A suspect in the animal cruelty investigation involving 58 dogs, including two later euthanized, seized from a Springtown-area home Wednesday is a former animal control officer.
Teresa Weldon, the property owner, was arrested Wednesday on an outstanding warrant from Tarrant County on a theft of property by check charge. Weldon, who was released from the Parker County Jail Thursday and as of Saturday had not been formally charged, faces multiple pending charges of animal cruelty, according to the sheriff’s office.
Weldon was the city of Everman’s full-time animal control officer between February 2009 and June 2010 and was not elegible for rehire when she left, Everman Director of Finance Kathy Renshaw said.
Weldon, associated with non-profit Four Paws and Hooves Animal Rescue, apparently approached the Weatherford-Parker County Animal Shelter looking to transfer some animals to her 501c3 shelter within the last month, according to Interim Animal Control Manager Dustin Deel.
“We denied access to them,” Deel said.
Animal control officers noticed some red flags, including hearing some concerns from other people, Deel said. They had concerns about the quantity of dogs she was requesting and the organization wasn’t forthcoming about where the dogs were going, he said.
Fort Worth reportedly released about 200 dogs to Weldon in the past two years, while Arlington reportedly stopped releasing dogs to her last year after investigating complaints, according to other news reports.
The organization’s website lists the group as located in Lillian in Johnson County.
The Humane Society of North Texas reportedly rescued 20 animals from the group in Johnson County in 2010, according to news reports.
Of the 58 seized, 31 were being held in crates, many stacked on top of each other, in the house, according to the sheriff’s office.
The dogs in the house reportedly did not have food or water and some were living in their own urine and feces.
Several outdoor pens containing puppies were reported filled with animal feces, urine and vomit.
“The conditions were so poor that it created a serious health hazard for the occupants as well,” Investigator John Qualls said. “There was an overwhelming foul odor of dog feces which was detectable from outside the residence. It was extremely unhealthy for both humans and animals.”
A puppy and an adult pit bull mix breed dog were euthanized due to severe neglect and health conditions, according to the sheriff’s office.
A veterinarian reportedly found some of the animals in extremely poor condition with parasites, worms and fleas.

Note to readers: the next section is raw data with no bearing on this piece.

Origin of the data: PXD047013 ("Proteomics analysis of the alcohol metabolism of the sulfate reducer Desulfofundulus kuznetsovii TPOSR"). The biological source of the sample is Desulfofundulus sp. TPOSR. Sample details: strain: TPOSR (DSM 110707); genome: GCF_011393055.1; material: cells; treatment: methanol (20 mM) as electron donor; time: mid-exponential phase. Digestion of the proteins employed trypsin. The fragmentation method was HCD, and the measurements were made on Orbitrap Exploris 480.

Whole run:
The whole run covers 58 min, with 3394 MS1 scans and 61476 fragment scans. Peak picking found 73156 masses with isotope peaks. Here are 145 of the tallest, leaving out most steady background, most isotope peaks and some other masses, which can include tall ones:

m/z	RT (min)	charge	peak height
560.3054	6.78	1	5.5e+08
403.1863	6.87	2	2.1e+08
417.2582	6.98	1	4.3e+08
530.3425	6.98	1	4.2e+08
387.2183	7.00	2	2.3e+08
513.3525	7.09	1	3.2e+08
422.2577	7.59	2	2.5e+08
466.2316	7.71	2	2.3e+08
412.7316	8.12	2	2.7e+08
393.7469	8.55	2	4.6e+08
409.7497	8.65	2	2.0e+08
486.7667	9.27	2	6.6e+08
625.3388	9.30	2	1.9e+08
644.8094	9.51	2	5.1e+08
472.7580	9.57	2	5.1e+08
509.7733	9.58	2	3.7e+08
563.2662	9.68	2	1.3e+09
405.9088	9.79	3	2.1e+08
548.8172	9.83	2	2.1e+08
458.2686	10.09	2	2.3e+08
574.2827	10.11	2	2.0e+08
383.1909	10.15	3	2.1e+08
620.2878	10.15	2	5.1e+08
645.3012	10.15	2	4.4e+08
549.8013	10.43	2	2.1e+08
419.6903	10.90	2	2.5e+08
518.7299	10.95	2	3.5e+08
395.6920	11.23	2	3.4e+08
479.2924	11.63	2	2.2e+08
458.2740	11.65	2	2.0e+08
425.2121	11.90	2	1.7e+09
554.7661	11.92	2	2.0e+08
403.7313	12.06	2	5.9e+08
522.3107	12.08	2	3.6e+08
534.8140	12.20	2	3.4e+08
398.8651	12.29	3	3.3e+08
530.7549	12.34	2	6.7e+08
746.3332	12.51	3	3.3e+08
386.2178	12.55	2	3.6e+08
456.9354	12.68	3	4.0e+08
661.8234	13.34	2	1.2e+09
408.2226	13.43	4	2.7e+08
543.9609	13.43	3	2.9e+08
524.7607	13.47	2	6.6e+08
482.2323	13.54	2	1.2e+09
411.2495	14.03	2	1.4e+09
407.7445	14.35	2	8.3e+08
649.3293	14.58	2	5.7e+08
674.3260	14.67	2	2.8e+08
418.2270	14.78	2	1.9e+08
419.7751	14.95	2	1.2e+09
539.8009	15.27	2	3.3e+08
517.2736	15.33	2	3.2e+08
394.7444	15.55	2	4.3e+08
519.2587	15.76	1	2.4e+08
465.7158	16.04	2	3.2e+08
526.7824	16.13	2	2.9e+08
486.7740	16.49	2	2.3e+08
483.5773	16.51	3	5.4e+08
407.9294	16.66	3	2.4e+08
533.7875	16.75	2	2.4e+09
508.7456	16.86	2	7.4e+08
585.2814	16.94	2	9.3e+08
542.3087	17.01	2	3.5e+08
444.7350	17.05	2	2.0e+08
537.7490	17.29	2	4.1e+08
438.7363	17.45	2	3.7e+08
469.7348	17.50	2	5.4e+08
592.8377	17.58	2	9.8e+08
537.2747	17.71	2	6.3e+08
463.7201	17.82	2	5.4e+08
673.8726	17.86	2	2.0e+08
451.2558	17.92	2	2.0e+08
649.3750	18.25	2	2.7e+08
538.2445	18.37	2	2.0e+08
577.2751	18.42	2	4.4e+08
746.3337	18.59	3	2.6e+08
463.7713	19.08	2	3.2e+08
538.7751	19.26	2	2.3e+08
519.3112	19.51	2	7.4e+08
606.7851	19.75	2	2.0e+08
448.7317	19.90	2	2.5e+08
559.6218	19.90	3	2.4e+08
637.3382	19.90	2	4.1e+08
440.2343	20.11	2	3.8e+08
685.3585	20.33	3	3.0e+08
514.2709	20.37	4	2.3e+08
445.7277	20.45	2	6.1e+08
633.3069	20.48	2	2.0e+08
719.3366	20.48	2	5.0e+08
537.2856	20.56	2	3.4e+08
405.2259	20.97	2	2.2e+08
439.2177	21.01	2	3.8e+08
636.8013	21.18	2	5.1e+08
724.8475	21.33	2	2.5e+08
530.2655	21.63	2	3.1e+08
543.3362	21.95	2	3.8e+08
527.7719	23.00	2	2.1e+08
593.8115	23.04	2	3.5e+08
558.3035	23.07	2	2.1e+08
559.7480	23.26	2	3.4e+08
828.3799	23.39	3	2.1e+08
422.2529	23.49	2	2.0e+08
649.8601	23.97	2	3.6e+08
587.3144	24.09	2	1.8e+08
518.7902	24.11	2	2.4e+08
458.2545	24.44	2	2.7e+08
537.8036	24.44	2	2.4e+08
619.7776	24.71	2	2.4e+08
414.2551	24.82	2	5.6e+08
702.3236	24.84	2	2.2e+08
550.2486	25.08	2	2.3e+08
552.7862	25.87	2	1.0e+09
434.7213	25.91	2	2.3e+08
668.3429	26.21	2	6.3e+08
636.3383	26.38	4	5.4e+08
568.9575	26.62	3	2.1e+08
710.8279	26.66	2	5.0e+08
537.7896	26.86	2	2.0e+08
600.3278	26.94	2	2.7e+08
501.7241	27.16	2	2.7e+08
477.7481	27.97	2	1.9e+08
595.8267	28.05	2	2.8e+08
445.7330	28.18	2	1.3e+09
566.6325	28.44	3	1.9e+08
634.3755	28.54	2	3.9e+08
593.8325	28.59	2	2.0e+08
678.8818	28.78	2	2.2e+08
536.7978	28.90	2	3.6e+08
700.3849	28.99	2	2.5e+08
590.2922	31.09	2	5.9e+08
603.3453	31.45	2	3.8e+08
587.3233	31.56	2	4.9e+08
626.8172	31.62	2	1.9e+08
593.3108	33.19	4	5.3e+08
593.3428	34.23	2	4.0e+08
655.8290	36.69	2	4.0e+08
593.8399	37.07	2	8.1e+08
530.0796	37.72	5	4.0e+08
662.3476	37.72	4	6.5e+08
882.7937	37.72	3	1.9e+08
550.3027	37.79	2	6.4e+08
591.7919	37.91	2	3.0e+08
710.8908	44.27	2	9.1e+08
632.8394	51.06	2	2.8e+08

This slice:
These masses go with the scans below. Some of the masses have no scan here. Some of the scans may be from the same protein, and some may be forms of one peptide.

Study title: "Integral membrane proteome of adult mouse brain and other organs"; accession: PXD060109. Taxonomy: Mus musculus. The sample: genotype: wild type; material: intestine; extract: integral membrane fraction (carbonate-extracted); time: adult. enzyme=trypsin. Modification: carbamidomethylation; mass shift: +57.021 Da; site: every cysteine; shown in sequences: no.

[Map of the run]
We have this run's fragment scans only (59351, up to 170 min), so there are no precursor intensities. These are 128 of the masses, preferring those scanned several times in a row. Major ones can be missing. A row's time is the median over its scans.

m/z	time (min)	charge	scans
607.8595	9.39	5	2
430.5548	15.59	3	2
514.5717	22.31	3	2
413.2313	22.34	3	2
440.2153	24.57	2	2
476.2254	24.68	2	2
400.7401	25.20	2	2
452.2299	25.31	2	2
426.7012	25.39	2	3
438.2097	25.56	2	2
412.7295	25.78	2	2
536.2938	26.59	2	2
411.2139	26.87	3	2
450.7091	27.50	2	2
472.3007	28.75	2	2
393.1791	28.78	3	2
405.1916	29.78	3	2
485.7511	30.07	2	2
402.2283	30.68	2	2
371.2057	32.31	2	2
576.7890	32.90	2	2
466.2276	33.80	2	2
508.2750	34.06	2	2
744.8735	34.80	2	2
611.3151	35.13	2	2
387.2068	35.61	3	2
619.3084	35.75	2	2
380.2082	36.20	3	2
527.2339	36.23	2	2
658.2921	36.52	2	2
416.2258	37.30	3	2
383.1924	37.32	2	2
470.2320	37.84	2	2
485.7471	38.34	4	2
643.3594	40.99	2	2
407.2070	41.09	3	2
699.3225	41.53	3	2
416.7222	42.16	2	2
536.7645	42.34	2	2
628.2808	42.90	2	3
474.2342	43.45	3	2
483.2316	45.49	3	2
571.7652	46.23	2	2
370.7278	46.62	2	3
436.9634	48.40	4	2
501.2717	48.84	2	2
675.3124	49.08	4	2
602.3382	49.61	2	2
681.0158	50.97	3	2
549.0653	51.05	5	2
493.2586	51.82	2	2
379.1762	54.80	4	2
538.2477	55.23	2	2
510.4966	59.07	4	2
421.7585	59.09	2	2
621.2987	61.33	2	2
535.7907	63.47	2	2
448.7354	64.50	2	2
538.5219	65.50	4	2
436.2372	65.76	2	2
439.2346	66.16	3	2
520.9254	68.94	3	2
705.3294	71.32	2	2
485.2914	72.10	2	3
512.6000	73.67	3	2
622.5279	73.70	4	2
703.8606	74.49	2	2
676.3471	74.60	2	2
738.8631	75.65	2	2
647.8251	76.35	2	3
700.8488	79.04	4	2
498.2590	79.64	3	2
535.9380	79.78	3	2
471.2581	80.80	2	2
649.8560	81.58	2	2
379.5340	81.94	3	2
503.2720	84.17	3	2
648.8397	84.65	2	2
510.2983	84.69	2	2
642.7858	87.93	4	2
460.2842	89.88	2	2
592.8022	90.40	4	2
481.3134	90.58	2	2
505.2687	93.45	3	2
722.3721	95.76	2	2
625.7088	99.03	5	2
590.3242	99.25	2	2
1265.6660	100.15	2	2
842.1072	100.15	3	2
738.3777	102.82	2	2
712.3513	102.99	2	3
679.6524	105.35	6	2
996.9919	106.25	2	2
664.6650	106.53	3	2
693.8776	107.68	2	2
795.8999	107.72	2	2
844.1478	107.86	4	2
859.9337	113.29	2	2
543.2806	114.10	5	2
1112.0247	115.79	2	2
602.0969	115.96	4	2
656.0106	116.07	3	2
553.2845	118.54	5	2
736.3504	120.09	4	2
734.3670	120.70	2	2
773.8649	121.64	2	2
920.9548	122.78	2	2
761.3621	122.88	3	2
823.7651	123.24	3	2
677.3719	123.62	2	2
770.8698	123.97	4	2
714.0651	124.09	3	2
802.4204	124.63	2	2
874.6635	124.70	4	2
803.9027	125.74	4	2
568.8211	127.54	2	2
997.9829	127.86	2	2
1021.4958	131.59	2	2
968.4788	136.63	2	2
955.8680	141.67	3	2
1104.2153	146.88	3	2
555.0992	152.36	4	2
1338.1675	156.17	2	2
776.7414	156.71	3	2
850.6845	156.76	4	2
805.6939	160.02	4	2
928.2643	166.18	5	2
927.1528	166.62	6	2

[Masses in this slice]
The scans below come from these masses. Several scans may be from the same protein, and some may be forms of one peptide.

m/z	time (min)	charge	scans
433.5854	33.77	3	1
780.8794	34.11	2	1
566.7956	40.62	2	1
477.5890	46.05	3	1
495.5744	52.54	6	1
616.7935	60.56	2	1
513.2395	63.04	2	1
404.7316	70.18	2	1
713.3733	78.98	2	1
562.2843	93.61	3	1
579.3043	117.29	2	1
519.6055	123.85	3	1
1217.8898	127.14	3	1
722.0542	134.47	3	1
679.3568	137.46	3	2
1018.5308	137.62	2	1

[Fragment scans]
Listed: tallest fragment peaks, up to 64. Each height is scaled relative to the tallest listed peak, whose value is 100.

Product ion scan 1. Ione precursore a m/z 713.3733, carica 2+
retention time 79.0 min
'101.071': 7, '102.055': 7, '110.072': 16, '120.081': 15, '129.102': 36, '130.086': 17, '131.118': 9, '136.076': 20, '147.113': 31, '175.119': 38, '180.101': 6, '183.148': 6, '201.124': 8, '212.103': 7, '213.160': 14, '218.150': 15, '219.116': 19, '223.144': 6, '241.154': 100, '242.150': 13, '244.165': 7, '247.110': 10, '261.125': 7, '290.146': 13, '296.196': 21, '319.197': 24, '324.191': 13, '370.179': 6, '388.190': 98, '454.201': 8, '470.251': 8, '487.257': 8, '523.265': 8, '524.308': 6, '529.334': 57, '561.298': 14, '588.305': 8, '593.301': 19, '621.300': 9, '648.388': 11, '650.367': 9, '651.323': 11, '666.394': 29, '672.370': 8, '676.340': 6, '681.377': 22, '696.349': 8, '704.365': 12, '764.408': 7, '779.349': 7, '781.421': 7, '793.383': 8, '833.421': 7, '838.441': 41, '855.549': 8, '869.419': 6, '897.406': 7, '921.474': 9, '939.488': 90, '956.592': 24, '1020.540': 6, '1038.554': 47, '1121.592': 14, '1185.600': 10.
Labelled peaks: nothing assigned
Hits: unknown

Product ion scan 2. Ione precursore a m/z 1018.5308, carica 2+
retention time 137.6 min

Mary Ann Austin, Weldon’s former landlord, began eviction proceedings in 2011 after issue with dogs on another Springtown-area property.
“She had dogs everywhere, crap everywhere,” Austin said, adding that Weldon lived there with her daughter and a baby.
Austin said she told Weldon it was OK to keep two small dogs and Weldon promised to keep them outside but a neighbor told Austin the house was full of dogs.
When she visited, she found six or seven dogs and Weldon told her she was keeping them overnight and worked with animal control, Austin said. But when she went back the following week, she still had some, according to Austin.
The Democrat was unable to reach Weldon for comment Friday.
The four people living at the house Wednesday are being investigated for child endangerment after Weldon’s 1-year-old grandson was found in a crib that was surrounded by animal waste.
The issue of evaluating non-profit rescues and those looking to foster is something they struggle with day in and day out, Deel said. So many people want advocate for the animals and some are great fosters and rescues while others are hoarders, he said.
Animal control officers go through training to help them do a proper background check, Deel said. For example, if they have someone come in and request five dogs, they may ask who they are using for a veterinarian and see if the vet can recommend that person.
Right now the Weatherford-Parker County Animal Shelter is busy trying to accomodate the remaining 56 dogs until the case goes to court, which could be some time.
They expect to do that by sending some to the Springtown holding facility and finding room for others at other facilities through cooperative agreements, according to Deel.
“Fort Worth has helped us out,” Deel said. They housed some dogs overnight and sent staff to help get things organized for getting the dogs settled.
The county has also assisted by sending trustees to provide additional help.
“We’re really doing the best we can,” Deel said, adding that staff members are thinking outside the box and working hard.
The community can help with the burden placed on the shelter.
“We are always taking donations,” Deel said. They take dog food, cat food, trash bags, bleach, cleaning supplies, kennels and towels.
“We use anything and everything we can get,” Deel said.
Other way area residents can help is to think of the shelter when they are looking to adopt an animal.
“We were near capacity when this happened,” Deel said.